Beqë Cufaj was born and raised in the city of Deçan in western Kosovo in 1970. After passing his school leaving exams, he moved to Prishtina, where he studied Albanian Language and Literature. He graduated and went to Germany in 1995, where he settled outside of Stuttgart in a town named in Gerlingen.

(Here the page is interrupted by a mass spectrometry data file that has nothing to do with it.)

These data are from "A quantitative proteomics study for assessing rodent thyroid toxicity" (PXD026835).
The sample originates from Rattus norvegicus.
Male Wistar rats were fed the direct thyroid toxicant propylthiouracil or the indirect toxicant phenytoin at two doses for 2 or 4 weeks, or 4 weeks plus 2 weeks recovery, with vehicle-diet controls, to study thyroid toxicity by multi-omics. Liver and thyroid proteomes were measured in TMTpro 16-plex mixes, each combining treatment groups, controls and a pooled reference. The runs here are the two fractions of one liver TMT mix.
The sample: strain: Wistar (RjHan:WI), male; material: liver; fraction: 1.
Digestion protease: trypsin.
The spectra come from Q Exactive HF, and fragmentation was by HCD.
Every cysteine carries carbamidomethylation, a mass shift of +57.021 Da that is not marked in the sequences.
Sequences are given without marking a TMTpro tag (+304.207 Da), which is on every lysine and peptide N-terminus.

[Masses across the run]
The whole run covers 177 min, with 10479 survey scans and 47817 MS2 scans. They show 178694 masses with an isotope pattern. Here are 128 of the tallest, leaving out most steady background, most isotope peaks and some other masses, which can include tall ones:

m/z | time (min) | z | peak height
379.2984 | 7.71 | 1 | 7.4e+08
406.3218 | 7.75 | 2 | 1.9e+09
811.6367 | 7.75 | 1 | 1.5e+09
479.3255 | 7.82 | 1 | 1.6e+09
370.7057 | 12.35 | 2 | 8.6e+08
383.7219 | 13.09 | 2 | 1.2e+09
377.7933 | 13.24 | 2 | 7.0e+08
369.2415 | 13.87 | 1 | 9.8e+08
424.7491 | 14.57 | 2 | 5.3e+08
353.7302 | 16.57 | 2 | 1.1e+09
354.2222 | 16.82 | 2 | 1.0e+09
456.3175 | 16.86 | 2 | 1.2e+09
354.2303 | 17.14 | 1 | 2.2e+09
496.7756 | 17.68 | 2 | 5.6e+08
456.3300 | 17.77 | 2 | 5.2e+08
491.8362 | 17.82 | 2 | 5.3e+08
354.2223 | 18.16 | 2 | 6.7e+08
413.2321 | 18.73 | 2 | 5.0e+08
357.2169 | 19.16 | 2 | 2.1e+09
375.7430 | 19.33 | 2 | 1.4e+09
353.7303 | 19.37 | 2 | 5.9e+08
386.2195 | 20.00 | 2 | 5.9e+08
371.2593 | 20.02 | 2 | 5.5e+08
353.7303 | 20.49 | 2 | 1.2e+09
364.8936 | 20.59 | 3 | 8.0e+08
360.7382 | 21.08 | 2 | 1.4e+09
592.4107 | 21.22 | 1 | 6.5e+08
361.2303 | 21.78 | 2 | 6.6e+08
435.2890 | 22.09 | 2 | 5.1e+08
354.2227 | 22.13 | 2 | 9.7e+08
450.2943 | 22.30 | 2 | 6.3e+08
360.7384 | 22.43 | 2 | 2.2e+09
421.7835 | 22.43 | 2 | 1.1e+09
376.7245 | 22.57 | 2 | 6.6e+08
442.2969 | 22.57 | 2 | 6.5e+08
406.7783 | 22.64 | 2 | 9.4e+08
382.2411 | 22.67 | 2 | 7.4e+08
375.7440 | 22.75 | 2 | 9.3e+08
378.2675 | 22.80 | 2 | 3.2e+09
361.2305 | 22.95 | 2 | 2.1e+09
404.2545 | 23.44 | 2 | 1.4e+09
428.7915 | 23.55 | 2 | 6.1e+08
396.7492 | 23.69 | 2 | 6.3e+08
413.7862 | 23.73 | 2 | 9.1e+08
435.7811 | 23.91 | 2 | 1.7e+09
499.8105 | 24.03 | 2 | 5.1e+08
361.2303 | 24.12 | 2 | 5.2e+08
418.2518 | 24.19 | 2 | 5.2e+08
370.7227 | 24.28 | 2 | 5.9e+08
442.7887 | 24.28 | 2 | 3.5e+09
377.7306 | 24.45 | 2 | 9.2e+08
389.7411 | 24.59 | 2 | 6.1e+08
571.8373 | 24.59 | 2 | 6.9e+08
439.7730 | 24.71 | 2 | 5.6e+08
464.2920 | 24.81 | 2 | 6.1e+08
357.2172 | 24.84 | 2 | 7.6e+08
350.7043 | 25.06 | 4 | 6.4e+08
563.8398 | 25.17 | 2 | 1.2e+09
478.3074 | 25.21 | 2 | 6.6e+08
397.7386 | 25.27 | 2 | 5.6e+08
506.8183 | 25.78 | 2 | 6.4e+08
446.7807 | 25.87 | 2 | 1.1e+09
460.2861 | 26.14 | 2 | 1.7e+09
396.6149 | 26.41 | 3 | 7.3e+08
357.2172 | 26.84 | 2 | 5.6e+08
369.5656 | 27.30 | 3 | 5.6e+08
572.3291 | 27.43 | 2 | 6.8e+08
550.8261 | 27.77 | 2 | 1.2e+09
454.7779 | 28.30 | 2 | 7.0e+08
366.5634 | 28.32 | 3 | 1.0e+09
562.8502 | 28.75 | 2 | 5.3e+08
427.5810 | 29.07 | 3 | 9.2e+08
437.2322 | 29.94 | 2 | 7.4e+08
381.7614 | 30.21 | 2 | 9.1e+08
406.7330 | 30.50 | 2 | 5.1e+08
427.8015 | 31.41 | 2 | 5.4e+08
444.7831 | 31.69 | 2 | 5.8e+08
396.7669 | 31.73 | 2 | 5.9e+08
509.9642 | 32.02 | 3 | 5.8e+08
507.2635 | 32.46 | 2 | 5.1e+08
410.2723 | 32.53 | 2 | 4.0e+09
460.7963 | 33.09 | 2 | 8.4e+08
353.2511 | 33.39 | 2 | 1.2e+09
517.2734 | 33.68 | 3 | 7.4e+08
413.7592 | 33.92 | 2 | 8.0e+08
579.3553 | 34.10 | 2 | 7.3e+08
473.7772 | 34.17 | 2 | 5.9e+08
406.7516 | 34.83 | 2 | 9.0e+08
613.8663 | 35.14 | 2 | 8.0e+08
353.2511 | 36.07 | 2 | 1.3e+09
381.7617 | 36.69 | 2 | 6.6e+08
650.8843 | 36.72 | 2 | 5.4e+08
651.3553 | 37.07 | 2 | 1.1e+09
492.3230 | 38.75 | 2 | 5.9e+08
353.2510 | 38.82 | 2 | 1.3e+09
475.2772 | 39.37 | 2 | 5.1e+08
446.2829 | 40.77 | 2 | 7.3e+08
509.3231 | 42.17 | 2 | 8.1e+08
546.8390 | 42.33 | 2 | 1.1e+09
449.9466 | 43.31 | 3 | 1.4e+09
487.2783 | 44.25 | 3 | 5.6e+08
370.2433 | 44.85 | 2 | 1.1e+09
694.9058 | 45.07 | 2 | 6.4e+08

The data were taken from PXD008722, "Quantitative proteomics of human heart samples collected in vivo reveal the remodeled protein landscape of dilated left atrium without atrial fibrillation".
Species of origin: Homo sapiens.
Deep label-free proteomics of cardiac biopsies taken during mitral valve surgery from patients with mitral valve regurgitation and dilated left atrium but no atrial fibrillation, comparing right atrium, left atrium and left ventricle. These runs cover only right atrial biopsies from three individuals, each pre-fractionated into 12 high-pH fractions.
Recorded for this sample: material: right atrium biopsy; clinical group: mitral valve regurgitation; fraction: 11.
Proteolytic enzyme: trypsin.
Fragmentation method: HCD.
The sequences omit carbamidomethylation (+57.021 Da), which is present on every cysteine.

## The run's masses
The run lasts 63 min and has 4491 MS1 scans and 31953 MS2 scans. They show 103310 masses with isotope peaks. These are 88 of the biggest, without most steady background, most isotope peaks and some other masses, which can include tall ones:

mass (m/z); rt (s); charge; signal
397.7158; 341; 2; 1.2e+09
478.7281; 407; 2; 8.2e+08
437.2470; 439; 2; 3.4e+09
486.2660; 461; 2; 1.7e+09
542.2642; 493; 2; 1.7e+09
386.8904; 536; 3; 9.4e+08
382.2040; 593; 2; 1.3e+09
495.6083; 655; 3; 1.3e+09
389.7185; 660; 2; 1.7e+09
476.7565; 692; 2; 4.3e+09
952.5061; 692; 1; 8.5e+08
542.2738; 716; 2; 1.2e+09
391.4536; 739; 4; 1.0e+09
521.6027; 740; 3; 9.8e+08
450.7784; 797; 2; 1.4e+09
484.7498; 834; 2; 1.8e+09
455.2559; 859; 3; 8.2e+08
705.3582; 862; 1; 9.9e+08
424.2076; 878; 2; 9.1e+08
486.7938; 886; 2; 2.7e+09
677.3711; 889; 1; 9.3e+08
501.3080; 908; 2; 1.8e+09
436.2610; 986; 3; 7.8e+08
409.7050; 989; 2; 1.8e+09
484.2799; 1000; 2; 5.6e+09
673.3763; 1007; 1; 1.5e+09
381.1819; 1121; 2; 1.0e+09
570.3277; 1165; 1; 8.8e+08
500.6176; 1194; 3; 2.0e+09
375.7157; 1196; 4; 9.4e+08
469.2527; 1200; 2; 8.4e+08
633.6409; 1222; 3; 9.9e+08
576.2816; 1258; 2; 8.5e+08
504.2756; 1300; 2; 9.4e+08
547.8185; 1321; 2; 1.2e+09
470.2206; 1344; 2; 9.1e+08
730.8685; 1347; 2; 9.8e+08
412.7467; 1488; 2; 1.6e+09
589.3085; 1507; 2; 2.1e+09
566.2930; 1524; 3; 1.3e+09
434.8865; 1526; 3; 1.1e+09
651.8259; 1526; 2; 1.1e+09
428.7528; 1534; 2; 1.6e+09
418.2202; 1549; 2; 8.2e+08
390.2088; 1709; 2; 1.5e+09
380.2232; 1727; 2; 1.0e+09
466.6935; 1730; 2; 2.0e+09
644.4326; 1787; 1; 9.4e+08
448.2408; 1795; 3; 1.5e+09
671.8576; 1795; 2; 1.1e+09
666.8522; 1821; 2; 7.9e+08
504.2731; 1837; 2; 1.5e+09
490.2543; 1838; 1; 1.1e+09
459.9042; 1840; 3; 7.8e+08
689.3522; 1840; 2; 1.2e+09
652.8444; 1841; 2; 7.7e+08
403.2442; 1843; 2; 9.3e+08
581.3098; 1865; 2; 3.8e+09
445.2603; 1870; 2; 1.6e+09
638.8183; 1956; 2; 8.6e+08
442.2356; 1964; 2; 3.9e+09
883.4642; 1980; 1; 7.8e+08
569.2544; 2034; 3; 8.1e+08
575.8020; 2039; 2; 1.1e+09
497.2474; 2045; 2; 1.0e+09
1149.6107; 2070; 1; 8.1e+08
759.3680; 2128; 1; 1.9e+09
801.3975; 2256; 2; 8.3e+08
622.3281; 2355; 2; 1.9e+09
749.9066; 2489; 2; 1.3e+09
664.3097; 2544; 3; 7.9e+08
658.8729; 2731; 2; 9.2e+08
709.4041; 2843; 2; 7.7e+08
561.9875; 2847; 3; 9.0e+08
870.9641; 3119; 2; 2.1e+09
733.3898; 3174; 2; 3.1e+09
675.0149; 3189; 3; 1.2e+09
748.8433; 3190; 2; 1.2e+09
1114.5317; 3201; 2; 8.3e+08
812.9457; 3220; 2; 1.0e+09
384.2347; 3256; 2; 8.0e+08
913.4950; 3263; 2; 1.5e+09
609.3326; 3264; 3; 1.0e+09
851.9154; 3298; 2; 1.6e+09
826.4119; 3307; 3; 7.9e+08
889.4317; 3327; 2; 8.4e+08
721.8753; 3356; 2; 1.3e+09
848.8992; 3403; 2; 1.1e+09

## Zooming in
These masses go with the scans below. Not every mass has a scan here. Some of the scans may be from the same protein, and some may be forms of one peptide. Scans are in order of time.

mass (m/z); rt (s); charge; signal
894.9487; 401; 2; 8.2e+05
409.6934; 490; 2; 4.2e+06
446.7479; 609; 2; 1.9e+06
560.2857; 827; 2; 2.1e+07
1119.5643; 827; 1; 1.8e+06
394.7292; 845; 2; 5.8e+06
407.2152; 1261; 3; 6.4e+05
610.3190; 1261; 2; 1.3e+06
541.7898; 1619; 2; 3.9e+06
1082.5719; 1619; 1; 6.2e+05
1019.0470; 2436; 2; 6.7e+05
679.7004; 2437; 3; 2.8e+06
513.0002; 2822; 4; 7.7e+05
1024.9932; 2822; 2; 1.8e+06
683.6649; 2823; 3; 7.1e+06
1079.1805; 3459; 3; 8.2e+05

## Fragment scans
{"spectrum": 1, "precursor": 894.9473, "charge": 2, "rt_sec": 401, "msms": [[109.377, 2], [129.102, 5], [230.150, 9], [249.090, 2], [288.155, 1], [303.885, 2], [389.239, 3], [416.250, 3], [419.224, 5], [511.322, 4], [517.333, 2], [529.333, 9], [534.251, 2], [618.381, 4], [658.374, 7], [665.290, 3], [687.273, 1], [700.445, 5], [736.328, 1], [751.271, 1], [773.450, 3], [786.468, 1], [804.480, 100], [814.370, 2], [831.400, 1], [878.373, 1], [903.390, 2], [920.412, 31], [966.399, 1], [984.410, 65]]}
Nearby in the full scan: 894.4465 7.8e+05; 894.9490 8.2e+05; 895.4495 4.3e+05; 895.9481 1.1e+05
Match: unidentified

His experiences are the subject matter of »205« (1996), a book in Albanian that combines poems and short prose. The title is taken from the room number Cufaj had in the social housing centre, where he used to live at the time. Selected poems were also published by the renowned literary magazine »Akzente«. Cufaj’s texts are characterized by a clear language and powerful images, and often deal with painful losses, death, a lost home and alienation. During the Kosovo war, the author published essays reflecting on what was happening in his country, which he tries to describe so that Western European readers can understand his perspective. His articles were printed by many European newspapers including »Frankfurter Allgemeine Zeitung«, »Neue Zürcher Zeitung« and the French weekly »Courrier International«. Cufaj is also a journalist and correspondent for the Kosovo-Albanian newspaper »Koha Ditore«. He was involved in the reconstruction of the influential daily after the end of the war. His book »Kosova – Rückkehr in ein verwüstetes Land« (2000; tr.: Kosova. Return to a devastated country) is an anthology of his writings, including very personal articles about his uncle, who was murdered, or excerpts from his diary, which appear as a lucid testimony of the time. The collection evokes a differentiated and true-to-life image of the destruction of his country, which, nevertheless, hopes for reconciliation. His debut novel was »Shkëlqimi i huaj« (2003; tr.: The glamour of foreign countries). This is a sensitively told and accurately observed story of two young Kosovo-Albanians, Arben und Ricky, again based on Cufaj’s own experiences, which, as we may assume, play a certain autobiographic role in the book. Childhood memories are of particular importance here. For example, when Arben speaks about the village where he was born at the beginning of the novel. From a child’s perspective, the perception of the events is even sharper, as in the following short passage, for example: »My father had told me, however, that the street, which was called Marshall Tito Street in our town, connected two big cities. The small town, where we lived, was, thus, only a stopover.« This is only one of many examples that reveal the stories that the two young men, who eventually meet in Germany, carry within them. Cufaj lives in Stuttgart and Prishtina.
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